During the next few months, Arab states will have their hands full with problems requiring urgent attention. Chief among them will be the crises in Syria and Palestine, both of which are fast approaching their respective points of no return. Instead of acting as spectators, or waiting for the United Nations or the United States to provide solutions, Arab states could take collective action to make a difference.
The tragedy of Syria will be front and centre, with both the regime and opposition appearing determined to fight to the death. The warning of the UN envoy, Lakhdar Brahimi, should be heeded. If no political solution is found, the situation will only worsen.
With the regime becoming increasingly desperate, and the opposition better armed but unable to control some its elements, the future promises only more casualties and deepening sectarian animosity.
Mr Brahimi has offered a plan that moves the government away from single-party domination. Moscow has the responsibility for bringing the regime to the table; key Arab states should assume the parallel responsibility of pressing the opposition to agree to a peaceful transition.
Opposition leaders have so far refused to consider negotiations or compromise. While their anger towards and distrust of the Assad government is understandable, holding out for a decisive win is neither responsible nor a politically sound strategy. Given the divided Syrian polity, compromise and a transitional approach appear to be the wisest path.
The solution envisioned by Mr Brahimi won't provide a clear-cut victory for any side, but it would end the bloodletting and pave the way for a political solution that could end the authoritarian rule of the Assad family.
Arab states have leverage since they are funding, arming and otherwise supporting the opposition. Instead of merely enabling more conflict, Arab states should use that leverage to take the lead to end the killing before the country collapses and fragments, or more violence spills over borders.
Compromise is never easy and success would not be guaranteed. But it would be the least-horrible outcome to a terrible two-year war that can only get worse. Only Arabs can provide the leadership necessary for compromise.
Another area where Arab leaders must play a supportive role is to achieve an Israeli-Palestinian peace.
Palestinians remain in disarray, with leaders in the West Bank and Gaza physically and ideologically divided. Gaza, under the control of Hamas, continues to be strangled by an oppressive blockade. The West Bank is being slowly carved apart by never-ending settlement growth, hundreds of intrusive and humiliating checkpoints, and the separation wall that is snaking through Palestinian lands.
The failures of Palestinian leaders on both sides are self-evident. Hamas has made a religion of "resistance" that has won nothing but death and hardship for Palestinians and insecurity for Israel, while reinforcing hard-line Israeli policies. Meanwhile, the Palestinian Authority's commitment to diplomacy and negotiations, while commendable, has become pointless, since negotiating without leverage is an empty exercise.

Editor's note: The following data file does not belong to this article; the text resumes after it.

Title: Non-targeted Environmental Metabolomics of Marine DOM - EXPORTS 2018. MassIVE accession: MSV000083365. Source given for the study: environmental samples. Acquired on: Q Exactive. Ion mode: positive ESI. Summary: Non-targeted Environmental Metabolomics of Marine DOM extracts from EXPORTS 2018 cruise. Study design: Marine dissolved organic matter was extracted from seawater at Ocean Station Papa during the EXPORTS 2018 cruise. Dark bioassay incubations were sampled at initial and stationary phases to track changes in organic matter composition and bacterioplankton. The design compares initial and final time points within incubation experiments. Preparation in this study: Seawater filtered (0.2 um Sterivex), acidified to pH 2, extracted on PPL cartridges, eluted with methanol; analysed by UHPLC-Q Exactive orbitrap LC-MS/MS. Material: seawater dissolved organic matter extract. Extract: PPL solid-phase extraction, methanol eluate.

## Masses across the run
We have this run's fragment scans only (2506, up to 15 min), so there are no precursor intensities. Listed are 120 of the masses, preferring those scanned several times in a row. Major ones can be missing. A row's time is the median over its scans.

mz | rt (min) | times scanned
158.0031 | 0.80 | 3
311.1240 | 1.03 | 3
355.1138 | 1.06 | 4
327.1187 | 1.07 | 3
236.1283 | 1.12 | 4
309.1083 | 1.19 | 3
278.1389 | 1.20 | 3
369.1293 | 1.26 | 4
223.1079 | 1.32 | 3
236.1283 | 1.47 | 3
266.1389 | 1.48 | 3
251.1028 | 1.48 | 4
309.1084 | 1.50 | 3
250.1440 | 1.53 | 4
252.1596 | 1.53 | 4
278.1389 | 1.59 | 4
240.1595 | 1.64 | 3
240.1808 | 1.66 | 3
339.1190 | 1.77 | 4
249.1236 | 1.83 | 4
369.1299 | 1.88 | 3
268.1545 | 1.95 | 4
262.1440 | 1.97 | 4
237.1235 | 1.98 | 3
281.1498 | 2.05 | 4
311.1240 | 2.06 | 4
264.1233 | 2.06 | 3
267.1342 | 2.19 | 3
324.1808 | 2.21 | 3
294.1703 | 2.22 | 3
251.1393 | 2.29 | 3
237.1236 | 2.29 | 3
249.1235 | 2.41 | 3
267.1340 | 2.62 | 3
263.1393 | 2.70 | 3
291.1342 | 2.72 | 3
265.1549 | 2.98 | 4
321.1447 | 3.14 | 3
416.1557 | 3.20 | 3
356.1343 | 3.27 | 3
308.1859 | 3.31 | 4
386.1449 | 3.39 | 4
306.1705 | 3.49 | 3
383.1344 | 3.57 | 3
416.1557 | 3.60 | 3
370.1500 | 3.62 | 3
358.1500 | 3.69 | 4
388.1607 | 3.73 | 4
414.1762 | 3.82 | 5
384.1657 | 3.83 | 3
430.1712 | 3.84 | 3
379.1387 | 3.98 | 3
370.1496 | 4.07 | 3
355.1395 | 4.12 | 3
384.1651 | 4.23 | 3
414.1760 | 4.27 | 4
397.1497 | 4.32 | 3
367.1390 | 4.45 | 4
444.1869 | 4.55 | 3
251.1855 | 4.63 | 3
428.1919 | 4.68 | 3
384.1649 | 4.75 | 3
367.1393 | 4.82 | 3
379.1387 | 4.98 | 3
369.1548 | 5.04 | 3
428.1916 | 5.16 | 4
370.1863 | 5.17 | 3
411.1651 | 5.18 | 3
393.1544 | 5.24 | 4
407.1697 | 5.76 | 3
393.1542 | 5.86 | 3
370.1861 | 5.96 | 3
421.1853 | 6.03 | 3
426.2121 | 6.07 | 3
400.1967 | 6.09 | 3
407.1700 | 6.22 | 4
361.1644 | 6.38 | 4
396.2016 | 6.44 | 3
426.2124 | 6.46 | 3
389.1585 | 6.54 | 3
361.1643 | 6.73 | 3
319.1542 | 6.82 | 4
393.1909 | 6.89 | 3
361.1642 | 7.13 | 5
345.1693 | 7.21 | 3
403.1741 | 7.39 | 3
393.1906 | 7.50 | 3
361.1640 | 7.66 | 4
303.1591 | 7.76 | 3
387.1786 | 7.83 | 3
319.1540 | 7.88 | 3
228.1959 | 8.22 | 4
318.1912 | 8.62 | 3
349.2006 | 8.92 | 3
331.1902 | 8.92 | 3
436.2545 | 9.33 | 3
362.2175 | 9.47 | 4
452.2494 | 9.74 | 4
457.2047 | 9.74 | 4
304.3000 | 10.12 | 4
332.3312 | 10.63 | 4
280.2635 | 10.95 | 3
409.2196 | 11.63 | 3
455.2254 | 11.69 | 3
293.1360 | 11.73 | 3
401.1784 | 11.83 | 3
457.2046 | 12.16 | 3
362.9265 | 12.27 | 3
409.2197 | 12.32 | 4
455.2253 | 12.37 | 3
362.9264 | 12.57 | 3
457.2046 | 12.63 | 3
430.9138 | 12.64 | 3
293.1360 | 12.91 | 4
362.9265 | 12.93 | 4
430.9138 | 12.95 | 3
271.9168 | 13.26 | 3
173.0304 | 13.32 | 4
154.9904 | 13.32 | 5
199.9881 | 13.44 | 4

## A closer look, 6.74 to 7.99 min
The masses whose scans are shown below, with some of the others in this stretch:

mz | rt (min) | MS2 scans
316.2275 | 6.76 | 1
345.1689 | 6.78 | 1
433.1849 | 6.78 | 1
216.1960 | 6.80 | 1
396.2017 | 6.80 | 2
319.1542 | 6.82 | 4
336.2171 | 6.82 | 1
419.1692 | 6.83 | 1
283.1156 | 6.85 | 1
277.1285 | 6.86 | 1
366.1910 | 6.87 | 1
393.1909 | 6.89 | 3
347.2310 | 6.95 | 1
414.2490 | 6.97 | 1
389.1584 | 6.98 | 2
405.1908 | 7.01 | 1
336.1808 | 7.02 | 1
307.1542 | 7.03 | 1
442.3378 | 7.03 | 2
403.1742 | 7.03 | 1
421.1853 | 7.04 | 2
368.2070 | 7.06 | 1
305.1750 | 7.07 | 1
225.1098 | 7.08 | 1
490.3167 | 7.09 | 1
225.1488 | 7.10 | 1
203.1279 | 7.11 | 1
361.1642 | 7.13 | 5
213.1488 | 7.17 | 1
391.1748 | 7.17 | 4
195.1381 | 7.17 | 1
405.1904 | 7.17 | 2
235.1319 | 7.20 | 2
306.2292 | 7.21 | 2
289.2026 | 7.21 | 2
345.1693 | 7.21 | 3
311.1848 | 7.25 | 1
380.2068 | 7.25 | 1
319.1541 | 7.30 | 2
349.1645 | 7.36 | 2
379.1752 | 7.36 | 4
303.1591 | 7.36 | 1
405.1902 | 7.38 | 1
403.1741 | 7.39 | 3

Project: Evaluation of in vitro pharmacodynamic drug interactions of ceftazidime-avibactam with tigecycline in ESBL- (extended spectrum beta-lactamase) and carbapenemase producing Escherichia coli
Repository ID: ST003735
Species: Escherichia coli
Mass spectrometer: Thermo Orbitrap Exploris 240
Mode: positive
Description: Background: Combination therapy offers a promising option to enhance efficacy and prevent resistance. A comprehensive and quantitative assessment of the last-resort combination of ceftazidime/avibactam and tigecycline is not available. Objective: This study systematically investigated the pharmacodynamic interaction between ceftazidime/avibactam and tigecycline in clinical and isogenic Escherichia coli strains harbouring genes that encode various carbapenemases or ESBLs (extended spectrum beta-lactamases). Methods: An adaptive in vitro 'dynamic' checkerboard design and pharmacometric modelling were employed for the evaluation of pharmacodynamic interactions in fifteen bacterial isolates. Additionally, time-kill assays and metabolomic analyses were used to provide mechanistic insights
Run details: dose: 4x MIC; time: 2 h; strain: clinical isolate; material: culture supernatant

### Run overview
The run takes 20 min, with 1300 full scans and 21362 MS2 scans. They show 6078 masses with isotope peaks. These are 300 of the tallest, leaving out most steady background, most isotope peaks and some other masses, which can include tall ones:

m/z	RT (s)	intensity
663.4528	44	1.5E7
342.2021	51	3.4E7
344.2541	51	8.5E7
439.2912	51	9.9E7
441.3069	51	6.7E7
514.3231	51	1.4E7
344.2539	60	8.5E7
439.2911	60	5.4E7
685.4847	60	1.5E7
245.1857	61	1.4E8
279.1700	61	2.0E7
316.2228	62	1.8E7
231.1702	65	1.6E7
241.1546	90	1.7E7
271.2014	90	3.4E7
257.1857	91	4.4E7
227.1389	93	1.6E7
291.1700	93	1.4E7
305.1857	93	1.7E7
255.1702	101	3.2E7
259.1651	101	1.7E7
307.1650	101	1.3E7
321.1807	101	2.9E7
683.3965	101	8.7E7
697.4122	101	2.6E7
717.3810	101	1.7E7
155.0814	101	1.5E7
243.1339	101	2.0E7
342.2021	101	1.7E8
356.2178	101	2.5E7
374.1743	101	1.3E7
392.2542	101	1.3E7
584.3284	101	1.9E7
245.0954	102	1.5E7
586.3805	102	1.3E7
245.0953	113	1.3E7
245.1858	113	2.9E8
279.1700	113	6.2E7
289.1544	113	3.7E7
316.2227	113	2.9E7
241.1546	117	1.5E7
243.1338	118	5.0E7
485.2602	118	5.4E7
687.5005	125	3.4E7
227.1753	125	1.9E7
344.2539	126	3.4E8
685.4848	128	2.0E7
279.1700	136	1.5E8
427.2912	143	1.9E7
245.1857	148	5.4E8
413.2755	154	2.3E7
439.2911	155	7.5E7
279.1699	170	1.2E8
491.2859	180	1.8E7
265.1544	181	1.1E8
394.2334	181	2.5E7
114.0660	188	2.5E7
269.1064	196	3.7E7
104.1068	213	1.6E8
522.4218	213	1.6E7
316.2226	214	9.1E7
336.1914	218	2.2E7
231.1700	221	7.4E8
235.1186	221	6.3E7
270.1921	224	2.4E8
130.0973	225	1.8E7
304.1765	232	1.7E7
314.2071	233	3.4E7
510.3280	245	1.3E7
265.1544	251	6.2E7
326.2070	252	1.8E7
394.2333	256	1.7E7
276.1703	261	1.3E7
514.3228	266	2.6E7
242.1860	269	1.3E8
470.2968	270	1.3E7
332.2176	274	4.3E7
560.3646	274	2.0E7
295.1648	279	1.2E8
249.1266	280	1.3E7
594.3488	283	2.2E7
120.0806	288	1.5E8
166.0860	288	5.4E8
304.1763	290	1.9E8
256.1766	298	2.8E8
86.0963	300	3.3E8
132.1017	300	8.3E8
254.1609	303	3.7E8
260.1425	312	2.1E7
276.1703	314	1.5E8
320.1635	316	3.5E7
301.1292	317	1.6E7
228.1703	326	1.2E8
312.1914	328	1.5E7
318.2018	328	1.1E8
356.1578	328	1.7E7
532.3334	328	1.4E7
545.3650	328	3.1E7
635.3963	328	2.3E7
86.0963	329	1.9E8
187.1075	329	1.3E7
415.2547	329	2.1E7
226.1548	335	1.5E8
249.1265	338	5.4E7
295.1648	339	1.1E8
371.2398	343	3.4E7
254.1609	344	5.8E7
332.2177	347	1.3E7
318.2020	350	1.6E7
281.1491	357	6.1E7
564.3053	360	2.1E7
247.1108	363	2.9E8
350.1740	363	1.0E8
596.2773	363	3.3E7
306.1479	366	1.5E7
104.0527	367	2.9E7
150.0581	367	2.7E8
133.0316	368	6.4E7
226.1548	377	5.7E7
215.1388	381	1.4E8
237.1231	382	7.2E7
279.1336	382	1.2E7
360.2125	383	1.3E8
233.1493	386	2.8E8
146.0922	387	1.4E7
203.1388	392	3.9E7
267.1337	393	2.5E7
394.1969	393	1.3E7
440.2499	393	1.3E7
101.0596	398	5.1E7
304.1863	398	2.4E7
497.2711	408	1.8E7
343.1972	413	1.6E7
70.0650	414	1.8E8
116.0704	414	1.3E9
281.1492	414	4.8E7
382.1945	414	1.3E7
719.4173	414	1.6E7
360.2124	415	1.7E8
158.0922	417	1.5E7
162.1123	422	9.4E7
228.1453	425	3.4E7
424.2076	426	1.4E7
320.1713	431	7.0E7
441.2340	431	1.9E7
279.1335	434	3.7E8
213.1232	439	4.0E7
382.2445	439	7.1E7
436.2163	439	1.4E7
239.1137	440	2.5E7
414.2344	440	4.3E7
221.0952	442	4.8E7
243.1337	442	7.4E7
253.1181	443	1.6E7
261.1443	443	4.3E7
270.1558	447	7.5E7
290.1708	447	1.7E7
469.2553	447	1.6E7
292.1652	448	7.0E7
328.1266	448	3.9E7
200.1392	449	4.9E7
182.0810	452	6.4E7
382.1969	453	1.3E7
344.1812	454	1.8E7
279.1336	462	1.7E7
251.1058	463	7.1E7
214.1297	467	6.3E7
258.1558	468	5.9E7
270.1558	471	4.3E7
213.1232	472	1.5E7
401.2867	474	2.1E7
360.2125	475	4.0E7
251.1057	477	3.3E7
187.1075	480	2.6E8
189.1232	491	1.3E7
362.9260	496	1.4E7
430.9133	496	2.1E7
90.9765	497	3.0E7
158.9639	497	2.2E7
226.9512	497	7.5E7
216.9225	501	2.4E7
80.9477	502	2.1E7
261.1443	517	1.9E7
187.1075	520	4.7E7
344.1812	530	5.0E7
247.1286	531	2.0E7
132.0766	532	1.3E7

Meanwhile, the hard-line Israeli government continues to expand settlements and torment Palestinians under its control. The far-right in Israel has come to define the country's politics, while the "peace camp" flounders.
If this dynamic remains unchecked, one of two outcomes may occur: either Israel will complete its plan for the domination of the West Bank and the transformation of Jerusalem - making separation into two states impossible - or there will be renewed violence with devastating consequences for Palestinians.
The first priority must be to achieve reconciliation, and the establishment of a unified Palestinian government that commands popular support and the respect of the international community.
Clearly what both the West Bank and Gaza need are job creation, infrastructure and capacity-building projects, and immediate relief. Arab states already subsidise the Palestinian Authority, and individual Arab states finance projects in both Palestinian territories. But these funds, given in this way, underwrite the divided Palestinian sides, maintaining an unacceptable status quo.
To move reconciliation forward, I propose a multi-billion-dollar "peace and reconciliation incentive fund" that would provide immediate relief and job-creating investment if the parties agreed to and implemented a unity plan.
The Arab League, instead of merely reaffirming the 2002 peace initiative, should also be more specific, spelling out the types of investment and trade incentives that would accompany a final peace with Israel.
If Arab leaders were then to go on the road selling their plan to global public opinion, it would have a tremendous effect on the peace process, not to mention perceptions about Arab states.
Promoting a peaceful transition in Syria, Palestinian reconciliation and a comprehensive Middle East peace will not be easy. Leadership never is.
James Zogby is the president of the Arab American Institute
On Twitter: @aaiusa